Chickadees and Blue Jays – Preschool Explorers Focus on Feathered Friends

Reflections by Naturalist & Walk Leader Andrea Higgins
Photos courtesy of HCT Volunteer Photographer Gerry Beetham

HCT Preschool Explorers and their caregivers gathered this morning at the wonderful 17-acre Muddy Creek Headwaters Preserve. Mother Nature shared an assortment of weather phenomena, transitioning from sunshine and blue skies, to gray skies and a sprinkle of rain, before returning to sunshine again. What a great reminder that there are no bad weather days… just different kinds of good days.

Explorers gathered on the bench that looks out over the wildflower meadow, pausing to admire the blue skies and fluffy white clouds. While listening to the sounds of the forest, we chatted about what makes a bird a bird, reviewing their distinctive characteristics including beaks, feathers, wings, nests, eggs, and their ability to fly.

Next, I read Backyard Birds: Chickadees and Backyard Birds: Blue Jays by Elizabeth Neuenfeldt. Gentle hands cradled and examined a real chickadee nest I had brought along and practiced mimicking the calls of both the chickadee and the blue jay. The Little Book of Backyard Bird Songs by Andrea Pinnington taught us some more bird facts and included recordings of several local songbirds.

With winter around the corner, our craft for the day was to be a gift for our feathery friends: homemade bird feeders! Explorers spread sunflower seed butter onto recycled cardboard tubes, tied some yarn around the top to be looped on a branch, and inserted small sticks into the bottom to serve as a landing pad for birds. The final step was rolling the buttered tubes into bird seed. One of our very kind mamas read Two Blue Jays by Anne Rockwell while I assisted some of our Preschoolers in creating their feeders.

Delighted with their creations, Explorers hung them from a nearby oak tree while we continued our adventure. Leaving the golden grasses of the meadow behind, we strolled between two trees which created a portal into a wooded realm. Just a few steps down the trail we paused to admire a perfect hole in a tree – a cavity nest – a perfect potential home for a chickadee. We also found a second cavity nest, mushrooms, and deer scrapes on the bark of another tree. Inspired Explorers pretended to grow antlers, shapeshifting into deer to play for a spell along the trail.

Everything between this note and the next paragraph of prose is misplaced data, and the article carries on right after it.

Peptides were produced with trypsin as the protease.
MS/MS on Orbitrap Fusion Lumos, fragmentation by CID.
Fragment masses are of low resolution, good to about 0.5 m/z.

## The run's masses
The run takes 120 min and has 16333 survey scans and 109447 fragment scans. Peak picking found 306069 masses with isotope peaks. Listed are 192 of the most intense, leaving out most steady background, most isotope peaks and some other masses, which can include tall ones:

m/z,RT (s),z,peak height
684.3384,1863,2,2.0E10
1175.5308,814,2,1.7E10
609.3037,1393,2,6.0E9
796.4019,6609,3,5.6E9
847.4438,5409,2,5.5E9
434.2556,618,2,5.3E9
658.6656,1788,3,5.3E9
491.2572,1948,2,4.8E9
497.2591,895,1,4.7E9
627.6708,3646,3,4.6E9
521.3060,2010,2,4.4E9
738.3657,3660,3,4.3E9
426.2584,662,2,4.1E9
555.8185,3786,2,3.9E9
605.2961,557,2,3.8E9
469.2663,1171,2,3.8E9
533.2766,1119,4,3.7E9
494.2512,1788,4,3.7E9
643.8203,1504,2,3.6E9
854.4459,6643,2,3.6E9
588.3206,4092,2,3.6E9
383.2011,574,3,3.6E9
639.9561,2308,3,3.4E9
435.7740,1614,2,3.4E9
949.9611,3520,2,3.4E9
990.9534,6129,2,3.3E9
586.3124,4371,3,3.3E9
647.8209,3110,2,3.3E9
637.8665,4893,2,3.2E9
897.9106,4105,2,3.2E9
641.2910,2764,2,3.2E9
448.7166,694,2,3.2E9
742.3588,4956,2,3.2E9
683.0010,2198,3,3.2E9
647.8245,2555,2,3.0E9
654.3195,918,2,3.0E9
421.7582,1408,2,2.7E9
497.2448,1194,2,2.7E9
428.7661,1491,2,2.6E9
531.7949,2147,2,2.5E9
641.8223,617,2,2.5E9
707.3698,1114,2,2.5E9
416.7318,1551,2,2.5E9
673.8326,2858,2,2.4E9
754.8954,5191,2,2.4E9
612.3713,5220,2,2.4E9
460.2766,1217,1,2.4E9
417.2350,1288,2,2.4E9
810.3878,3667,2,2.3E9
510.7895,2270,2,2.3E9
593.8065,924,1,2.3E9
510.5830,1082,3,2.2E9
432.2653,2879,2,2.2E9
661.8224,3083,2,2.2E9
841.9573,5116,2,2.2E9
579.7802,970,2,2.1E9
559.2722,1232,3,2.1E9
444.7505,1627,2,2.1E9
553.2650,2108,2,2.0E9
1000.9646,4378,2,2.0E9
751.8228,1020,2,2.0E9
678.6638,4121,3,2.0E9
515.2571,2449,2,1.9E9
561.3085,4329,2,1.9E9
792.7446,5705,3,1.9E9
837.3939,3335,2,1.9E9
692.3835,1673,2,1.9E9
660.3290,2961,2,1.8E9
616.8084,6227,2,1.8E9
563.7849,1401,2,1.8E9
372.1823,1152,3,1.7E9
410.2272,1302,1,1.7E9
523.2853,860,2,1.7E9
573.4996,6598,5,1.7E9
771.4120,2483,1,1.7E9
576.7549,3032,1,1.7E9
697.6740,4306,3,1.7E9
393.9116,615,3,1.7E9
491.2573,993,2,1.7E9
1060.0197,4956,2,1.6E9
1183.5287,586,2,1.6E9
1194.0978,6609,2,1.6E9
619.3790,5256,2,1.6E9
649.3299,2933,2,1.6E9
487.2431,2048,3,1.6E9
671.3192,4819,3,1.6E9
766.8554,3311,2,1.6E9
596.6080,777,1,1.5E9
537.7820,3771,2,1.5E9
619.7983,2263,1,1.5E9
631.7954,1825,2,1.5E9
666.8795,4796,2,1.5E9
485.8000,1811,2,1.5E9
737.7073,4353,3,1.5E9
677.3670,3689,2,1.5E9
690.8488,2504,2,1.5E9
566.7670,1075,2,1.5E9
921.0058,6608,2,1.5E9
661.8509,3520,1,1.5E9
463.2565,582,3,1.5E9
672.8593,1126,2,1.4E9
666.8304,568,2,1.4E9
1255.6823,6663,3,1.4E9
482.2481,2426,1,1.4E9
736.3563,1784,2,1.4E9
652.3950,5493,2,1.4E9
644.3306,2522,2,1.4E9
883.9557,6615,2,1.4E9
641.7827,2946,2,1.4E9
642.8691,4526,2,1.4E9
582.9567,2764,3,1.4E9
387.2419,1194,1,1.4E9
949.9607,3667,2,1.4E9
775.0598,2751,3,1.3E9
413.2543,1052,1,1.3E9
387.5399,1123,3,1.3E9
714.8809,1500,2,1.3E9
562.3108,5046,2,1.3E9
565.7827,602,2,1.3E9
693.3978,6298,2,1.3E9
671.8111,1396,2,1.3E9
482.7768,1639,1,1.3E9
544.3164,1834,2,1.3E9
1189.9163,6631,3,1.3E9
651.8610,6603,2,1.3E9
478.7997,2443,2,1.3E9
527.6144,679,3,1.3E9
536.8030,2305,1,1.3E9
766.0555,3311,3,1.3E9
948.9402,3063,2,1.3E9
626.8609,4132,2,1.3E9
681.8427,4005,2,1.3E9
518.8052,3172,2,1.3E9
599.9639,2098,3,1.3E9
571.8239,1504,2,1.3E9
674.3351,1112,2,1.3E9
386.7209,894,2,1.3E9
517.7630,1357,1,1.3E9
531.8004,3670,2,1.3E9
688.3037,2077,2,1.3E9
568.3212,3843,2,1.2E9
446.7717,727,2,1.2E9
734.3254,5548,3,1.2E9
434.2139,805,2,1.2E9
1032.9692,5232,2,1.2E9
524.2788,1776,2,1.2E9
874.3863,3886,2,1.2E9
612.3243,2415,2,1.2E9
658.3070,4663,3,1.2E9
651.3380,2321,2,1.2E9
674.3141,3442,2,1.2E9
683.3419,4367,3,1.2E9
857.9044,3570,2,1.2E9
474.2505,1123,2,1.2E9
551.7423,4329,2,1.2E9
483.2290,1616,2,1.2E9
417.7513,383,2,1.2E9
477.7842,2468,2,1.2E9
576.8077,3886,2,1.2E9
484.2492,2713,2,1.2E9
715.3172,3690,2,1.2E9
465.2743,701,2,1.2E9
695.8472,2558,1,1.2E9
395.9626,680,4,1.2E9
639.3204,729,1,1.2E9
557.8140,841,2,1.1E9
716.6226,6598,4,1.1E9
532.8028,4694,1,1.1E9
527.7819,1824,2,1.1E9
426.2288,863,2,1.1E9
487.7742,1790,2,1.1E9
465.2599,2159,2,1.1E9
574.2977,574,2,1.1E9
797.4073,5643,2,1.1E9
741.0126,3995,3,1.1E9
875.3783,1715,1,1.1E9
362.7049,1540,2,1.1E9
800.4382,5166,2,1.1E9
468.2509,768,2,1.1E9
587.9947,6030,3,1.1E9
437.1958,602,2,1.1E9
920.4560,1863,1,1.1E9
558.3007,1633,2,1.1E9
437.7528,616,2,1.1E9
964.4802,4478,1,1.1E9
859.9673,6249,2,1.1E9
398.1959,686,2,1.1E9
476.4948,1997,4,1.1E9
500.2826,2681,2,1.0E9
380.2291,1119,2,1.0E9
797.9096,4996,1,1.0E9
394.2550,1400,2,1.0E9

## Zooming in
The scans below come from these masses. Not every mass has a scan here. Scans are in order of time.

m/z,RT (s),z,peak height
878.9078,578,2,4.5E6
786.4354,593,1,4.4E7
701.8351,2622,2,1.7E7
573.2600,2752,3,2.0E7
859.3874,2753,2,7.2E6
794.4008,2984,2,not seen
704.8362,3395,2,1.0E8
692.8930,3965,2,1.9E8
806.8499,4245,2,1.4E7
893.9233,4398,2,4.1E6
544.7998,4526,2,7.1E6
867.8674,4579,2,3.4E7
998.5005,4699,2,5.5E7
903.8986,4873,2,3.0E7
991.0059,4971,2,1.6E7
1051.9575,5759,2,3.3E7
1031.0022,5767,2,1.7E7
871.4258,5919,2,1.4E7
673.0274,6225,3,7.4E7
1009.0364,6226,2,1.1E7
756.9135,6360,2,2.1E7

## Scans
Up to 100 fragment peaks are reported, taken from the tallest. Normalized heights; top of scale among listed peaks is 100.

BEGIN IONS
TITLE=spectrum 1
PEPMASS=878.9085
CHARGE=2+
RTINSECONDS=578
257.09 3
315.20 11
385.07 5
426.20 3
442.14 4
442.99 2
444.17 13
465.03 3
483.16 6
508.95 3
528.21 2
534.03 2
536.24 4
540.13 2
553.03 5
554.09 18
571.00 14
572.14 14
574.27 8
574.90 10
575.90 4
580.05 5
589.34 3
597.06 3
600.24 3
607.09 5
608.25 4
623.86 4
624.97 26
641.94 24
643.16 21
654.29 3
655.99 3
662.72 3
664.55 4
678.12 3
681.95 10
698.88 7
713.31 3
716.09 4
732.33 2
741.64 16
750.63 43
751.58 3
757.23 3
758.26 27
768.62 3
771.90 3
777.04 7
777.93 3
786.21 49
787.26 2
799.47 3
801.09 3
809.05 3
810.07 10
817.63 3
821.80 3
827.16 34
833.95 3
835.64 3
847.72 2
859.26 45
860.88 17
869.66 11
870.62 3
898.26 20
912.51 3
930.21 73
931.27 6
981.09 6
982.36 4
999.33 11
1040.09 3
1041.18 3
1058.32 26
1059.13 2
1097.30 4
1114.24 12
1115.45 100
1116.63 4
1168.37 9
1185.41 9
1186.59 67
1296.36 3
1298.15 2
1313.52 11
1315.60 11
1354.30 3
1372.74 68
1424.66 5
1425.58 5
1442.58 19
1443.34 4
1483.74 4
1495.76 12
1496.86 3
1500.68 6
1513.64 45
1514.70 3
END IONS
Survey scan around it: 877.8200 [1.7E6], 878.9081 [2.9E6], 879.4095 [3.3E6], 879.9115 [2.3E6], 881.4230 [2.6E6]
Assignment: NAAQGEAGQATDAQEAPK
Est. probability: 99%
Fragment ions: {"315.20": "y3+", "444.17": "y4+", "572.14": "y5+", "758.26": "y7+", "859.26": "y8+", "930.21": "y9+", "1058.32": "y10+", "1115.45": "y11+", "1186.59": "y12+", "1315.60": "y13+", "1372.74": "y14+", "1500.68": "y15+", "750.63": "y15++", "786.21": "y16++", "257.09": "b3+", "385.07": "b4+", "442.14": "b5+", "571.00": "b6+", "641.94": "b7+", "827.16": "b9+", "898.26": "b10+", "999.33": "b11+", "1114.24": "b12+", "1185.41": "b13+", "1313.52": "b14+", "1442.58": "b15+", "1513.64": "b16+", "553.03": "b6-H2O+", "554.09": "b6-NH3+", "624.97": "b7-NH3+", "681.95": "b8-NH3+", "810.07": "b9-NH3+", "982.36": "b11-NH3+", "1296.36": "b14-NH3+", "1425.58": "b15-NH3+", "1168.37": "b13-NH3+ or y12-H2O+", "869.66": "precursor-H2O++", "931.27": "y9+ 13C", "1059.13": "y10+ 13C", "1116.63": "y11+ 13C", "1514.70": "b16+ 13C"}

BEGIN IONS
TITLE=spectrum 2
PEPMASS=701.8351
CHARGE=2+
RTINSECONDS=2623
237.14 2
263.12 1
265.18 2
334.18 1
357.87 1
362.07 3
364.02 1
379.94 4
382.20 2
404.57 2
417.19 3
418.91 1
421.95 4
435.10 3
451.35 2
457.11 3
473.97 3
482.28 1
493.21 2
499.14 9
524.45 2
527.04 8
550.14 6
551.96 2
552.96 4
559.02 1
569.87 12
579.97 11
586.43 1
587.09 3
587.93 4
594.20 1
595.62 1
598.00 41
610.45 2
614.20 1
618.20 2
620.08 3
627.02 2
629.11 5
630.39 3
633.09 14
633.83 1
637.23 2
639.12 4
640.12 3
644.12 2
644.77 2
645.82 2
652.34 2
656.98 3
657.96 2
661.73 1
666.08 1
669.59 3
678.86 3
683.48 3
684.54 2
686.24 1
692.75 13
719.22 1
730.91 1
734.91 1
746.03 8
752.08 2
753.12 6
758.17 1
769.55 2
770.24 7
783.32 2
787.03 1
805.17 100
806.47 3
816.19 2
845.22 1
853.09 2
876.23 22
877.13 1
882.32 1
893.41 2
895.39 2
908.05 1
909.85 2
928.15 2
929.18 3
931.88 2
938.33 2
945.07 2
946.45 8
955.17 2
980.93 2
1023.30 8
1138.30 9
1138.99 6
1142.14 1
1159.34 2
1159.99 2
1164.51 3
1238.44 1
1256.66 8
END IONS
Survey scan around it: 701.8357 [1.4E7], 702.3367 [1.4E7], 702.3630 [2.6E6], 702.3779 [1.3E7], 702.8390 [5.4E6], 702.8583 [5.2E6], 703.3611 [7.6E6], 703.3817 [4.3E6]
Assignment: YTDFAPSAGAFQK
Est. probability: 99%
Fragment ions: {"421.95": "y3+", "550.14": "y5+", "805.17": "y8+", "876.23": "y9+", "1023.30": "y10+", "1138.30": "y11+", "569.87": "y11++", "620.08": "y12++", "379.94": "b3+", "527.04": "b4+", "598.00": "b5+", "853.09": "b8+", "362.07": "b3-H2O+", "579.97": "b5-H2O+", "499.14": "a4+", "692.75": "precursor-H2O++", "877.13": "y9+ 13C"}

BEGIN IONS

Romping down the path, we stumbled upon a bench with a beautiful view of Muddy Creek. Buffleheads busily swam on the windy waterway, a kingfisher “chatter chattered” from the shore, and two great blue herons showed off their impressive wingspan as they flew over the riverbank.

After admiring the action on the waterway below, Explorers climbed up on the bench for another read-aloud story session. Chickadees at Night by Bill O. Smith held my audience comprised of friends, trees, and songbirds captive.

As our exploration continued, the next discovery was fresh deer tracks pressed into the mud right in the middle of the trail. Delighted, we took a moment to imagine the deer walking alongside us, sharing the path together. Perhaps the deer was here just moments before our arrival! How wonderful to be able to explore and share in the same space as our local wildlife.

Arriving at the edge of the marsh, children were lifted by caregivers and plopped down on a huge fallen tree that was so stunning, it could have been an art installation. We pretended to be riding on the back of a blue jay as it soared over the creek, marsh, and woodlands. We also imagined that we were riding on the back of a deer, a giant chickadee, a horse, and a reindeer! Imaginations were fully engaged, with smiles lighting up sweet faces, and sounds of laughter adding to the forest’s orchestra.

Sauntering back up the trail, we gathered at the benches and collected our bird feeders off of the oak tree. We exchanged thank yous and good-byes, hugs and waves.

Another awesome day of discoveries! Thank you for sharing your Tuesday morning with me. I am so very excited to meet again next week for more outdoor fun.

Happy Exploring!


Ms. Andrea